Encourage beneficial Predators and Parasites by providing suitable habitats. Plant Umbelliferae species in the shelterbelt lines. Shelterbelts are not just for wind reduction but an essential part of the biological husbandry system. Plant a diverse shelterbelt such as Alders as the tree layer, Tagasaste as the shrub species layer, (both nitrogen fixing) and Cow Parsley and Phacelia as the herb layer.

The degree of shelter should be considered. While crop protection is necessary, adequate airflow will assist to reduce fungal diseases. The removal of some internal shelter may improve airflow while giving the opportunity to provide further natural predator habitat.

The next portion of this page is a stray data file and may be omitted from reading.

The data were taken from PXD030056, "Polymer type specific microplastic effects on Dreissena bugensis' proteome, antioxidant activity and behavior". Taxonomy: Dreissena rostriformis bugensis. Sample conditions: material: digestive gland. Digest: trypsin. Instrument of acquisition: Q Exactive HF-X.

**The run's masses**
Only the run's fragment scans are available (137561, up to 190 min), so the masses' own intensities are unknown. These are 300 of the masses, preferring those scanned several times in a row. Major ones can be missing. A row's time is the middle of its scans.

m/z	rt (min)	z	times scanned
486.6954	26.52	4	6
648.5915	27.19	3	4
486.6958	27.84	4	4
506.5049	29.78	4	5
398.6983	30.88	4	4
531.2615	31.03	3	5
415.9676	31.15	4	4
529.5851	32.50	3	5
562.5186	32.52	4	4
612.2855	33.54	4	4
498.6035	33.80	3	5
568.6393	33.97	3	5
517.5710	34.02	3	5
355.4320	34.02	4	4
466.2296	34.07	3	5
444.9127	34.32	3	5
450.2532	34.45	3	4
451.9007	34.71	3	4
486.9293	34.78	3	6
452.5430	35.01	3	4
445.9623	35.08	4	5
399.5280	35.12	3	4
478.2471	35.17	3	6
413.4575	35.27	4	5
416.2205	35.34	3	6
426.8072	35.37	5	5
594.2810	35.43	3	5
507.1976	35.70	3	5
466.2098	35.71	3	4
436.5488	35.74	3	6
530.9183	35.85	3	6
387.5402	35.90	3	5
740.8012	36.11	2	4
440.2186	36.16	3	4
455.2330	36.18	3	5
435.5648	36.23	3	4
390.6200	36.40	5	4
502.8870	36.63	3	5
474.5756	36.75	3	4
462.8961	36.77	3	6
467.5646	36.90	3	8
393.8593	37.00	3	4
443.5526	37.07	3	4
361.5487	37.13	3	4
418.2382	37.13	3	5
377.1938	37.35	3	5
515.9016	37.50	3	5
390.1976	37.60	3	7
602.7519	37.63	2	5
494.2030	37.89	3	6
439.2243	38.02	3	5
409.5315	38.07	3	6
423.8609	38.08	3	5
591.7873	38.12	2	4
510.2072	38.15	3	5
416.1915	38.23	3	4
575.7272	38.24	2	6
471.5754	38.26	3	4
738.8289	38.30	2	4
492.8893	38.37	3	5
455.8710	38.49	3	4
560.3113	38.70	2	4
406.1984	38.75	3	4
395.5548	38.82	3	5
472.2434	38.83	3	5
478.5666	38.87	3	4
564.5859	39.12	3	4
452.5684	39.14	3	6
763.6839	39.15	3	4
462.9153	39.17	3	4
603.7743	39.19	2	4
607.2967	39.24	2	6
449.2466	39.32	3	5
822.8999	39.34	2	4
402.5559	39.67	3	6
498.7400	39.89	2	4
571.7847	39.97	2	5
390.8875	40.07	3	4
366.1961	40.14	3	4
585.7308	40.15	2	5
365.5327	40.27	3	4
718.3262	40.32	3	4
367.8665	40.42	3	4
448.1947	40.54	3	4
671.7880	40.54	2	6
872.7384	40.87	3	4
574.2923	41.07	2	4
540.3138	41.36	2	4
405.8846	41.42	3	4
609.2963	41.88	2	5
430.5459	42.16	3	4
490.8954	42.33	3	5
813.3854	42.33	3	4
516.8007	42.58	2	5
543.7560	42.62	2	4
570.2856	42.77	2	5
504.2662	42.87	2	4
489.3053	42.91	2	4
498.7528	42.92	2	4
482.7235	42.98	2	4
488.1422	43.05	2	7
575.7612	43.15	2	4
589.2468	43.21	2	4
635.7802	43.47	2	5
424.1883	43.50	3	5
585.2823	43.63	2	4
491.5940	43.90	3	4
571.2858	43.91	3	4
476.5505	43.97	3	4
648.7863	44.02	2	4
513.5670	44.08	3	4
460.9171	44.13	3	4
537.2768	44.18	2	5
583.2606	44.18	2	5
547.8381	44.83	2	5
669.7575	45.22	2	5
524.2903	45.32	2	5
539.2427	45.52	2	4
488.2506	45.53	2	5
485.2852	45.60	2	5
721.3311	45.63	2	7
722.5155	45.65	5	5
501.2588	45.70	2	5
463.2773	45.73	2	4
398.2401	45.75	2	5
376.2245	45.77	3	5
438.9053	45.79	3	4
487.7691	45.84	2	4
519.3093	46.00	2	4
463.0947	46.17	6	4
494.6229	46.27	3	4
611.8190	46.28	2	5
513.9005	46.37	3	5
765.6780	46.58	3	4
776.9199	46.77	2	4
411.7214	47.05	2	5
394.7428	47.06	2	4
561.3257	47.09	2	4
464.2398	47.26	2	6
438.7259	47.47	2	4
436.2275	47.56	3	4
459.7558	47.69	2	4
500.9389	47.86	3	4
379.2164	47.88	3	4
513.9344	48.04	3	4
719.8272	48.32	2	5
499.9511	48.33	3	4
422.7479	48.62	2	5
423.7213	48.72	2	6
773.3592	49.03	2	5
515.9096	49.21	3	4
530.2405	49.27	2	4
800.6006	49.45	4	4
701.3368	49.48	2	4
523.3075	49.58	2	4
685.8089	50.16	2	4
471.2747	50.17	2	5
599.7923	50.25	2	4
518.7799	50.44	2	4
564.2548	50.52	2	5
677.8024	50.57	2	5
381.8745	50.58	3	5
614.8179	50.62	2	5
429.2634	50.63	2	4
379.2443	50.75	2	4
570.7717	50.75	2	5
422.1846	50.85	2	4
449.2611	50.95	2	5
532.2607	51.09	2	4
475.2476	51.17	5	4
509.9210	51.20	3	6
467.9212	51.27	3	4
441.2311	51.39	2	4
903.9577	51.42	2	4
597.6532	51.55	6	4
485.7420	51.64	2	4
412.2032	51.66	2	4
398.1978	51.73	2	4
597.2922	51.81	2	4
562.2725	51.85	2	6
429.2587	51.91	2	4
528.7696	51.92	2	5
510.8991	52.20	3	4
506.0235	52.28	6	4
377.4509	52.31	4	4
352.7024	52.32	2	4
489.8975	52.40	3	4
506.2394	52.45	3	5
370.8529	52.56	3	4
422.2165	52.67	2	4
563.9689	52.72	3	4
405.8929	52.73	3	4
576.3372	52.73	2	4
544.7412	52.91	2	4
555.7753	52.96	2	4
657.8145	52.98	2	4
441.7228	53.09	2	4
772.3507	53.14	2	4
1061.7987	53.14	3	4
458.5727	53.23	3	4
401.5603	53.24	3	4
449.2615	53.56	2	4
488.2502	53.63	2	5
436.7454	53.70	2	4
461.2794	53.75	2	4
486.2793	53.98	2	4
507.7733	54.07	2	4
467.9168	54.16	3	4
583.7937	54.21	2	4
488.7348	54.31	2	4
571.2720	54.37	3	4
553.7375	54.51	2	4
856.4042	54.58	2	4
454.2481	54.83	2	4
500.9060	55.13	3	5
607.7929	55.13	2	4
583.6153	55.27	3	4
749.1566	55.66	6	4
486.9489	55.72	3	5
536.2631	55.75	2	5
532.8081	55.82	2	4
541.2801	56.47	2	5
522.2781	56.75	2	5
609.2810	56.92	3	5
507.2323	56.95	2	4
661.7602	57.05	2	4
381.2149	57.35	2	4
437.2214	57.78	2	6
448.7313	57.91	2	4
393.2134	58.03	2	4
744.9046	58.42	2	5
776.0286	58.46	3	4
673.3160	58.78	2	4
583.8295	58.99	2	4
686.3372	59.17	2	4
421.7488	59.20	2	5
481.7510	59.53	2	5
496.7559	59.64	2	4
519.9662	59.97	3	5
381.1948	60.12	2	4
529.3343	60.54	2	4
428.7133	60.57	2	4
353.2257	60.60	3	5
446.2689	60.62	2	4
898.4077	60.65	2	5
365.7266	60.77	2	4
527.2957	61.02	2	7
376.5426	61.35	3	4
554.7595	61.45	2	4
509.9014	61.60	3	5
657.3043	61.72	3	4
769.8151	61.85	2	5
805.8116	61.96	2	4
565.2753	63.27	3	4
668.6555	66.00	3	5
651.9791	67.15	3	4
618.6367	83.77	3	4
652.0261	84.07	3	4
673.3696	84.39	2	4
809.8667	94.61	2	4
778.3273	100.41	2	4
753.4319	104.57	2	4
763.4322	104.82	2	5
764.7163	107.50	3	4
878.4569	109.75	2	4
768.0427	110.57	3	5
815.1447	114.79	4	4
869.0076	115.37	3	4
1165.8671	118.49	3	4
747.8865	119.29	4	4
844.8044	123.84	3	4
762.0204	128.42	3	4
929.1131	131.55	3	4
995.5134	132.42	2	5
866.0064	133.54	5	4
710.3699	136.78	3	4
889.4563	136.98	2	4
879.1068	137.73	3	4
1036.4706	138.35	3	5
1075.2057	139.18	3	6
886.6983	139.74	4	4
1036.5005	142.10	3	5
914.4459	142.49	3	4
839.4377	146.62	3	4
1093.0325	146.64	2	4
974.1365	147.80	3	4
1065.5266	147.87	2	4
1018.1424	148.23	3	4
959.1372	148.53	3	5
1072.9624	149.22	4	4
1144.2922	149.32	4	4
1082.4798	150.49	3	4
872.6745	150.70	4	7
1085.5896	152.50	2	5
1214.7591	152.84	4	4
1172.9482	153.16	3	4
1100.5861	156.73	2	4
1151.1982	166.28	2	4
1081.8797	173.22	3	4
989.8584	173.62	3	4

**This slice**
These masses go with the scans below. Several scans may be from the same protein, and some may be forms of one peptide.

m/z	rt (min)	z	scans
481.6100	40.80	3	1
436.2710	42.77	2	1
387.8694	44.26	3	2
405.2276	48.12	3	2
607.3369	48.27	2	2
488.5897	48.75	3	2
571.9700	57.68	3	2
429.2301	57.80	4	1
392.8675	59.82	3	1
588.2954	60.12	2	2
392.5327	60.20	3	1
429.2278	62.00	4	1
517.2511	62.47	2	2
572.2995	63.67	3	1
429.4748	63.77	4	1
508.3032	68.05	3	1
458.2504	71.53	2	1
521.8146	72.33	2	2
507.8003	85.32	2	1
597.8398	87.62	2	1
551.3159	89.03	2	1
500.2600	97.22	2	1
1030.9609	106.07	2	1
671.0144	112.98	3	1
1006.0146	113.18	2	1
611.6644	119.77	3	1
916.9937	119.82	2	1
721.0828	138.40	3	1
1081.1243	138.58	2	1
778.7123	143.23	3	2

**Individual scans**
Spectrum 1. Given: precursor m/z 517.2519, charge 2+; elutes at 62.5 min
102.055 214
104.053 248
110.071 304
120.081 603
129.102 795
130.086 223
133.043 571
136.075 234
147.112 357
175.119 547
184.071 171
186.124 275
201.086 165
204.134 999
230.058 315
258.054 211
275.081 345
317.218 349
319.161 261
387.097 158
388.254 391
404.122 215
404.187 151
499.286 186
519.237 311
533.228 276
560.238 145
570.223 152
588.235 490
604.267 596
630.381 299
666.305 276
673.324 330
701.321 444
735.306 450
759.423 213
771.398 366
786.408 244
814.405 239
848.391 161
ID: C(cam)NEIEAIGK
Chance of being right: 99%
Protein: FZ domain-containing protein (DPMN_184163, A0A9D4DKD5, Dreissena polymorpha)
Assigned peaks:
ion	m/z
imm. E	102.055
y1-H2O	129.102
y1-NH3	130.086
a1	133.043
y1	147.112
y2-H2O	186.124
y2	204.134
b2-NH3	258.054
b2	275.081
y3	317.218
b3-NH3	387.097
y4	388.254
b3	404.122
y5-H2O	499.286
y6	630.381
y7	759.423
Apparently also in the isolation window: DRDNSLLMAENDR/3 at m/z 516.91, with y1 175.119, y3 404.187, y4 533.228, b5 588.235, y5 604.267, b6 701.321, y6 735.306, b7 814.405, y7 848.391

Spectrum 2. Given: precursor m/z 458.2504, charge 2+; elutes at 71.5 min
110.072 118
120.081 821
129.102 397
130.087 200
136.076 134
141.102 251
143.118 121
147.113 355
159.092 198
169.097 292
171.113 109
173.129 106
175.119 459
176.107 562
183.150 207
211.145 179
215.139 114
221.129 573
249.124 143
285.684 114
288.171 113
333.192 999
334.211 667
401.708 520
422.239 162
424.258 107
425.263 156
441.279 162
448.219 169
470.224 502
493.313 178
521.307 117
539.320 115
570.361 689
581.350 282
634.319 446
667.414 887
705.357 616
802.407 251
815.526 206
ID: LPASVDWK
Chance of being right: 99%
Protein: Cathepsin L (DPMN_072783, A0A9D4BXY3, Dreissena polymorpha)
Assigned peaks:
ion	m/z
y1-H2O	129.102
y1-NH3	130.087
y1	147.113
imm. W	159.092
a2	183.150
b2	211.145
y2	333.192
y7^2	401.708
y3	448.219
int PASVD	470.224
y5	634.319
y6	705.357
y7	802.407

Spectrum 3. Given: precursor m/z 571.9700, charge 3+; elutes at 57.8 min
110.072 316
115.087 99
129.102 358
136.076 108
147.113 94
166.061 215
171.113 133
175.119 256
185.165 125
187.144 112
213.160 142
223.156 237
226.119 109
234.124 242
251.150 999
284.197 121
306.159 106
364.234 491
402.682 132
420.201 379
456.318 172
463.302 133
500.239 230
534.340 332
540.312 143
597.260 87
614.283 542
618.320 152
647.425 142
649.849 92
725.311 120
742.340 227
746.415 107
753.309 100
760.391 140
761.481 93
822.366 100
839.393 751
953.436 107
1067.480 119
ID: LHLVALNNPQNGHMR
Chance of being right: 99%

Other methods of environmental manipulation in an organically acceptable manner, are the use of viral or bacterial sprays to control specific varieties of caterpillar, and the use of pheromones to confuse the mating of specific pests.

Advantages of Growing Organic Tree Crops

  • Environmental consideration
  • Careful use of resources
  • Pest and Disease balance
  • Water and Nutrient balance
  • Several studies indicate that nitrate levels of organically grown food are lower than those grown using conventional methods, and that the resulting food is higher in vitamins and minerals.
  • Market potential. Growth rate for Certified Organic Food is predicted to be 50% over the next 5 years
  • If quality is maintained it is expected that the returns will be 20% higher than the conventionally grown product.

Disadvantages

  • More labour intensive
  • More time consuming
  • Less tidy looking orchard
  • Costs of certification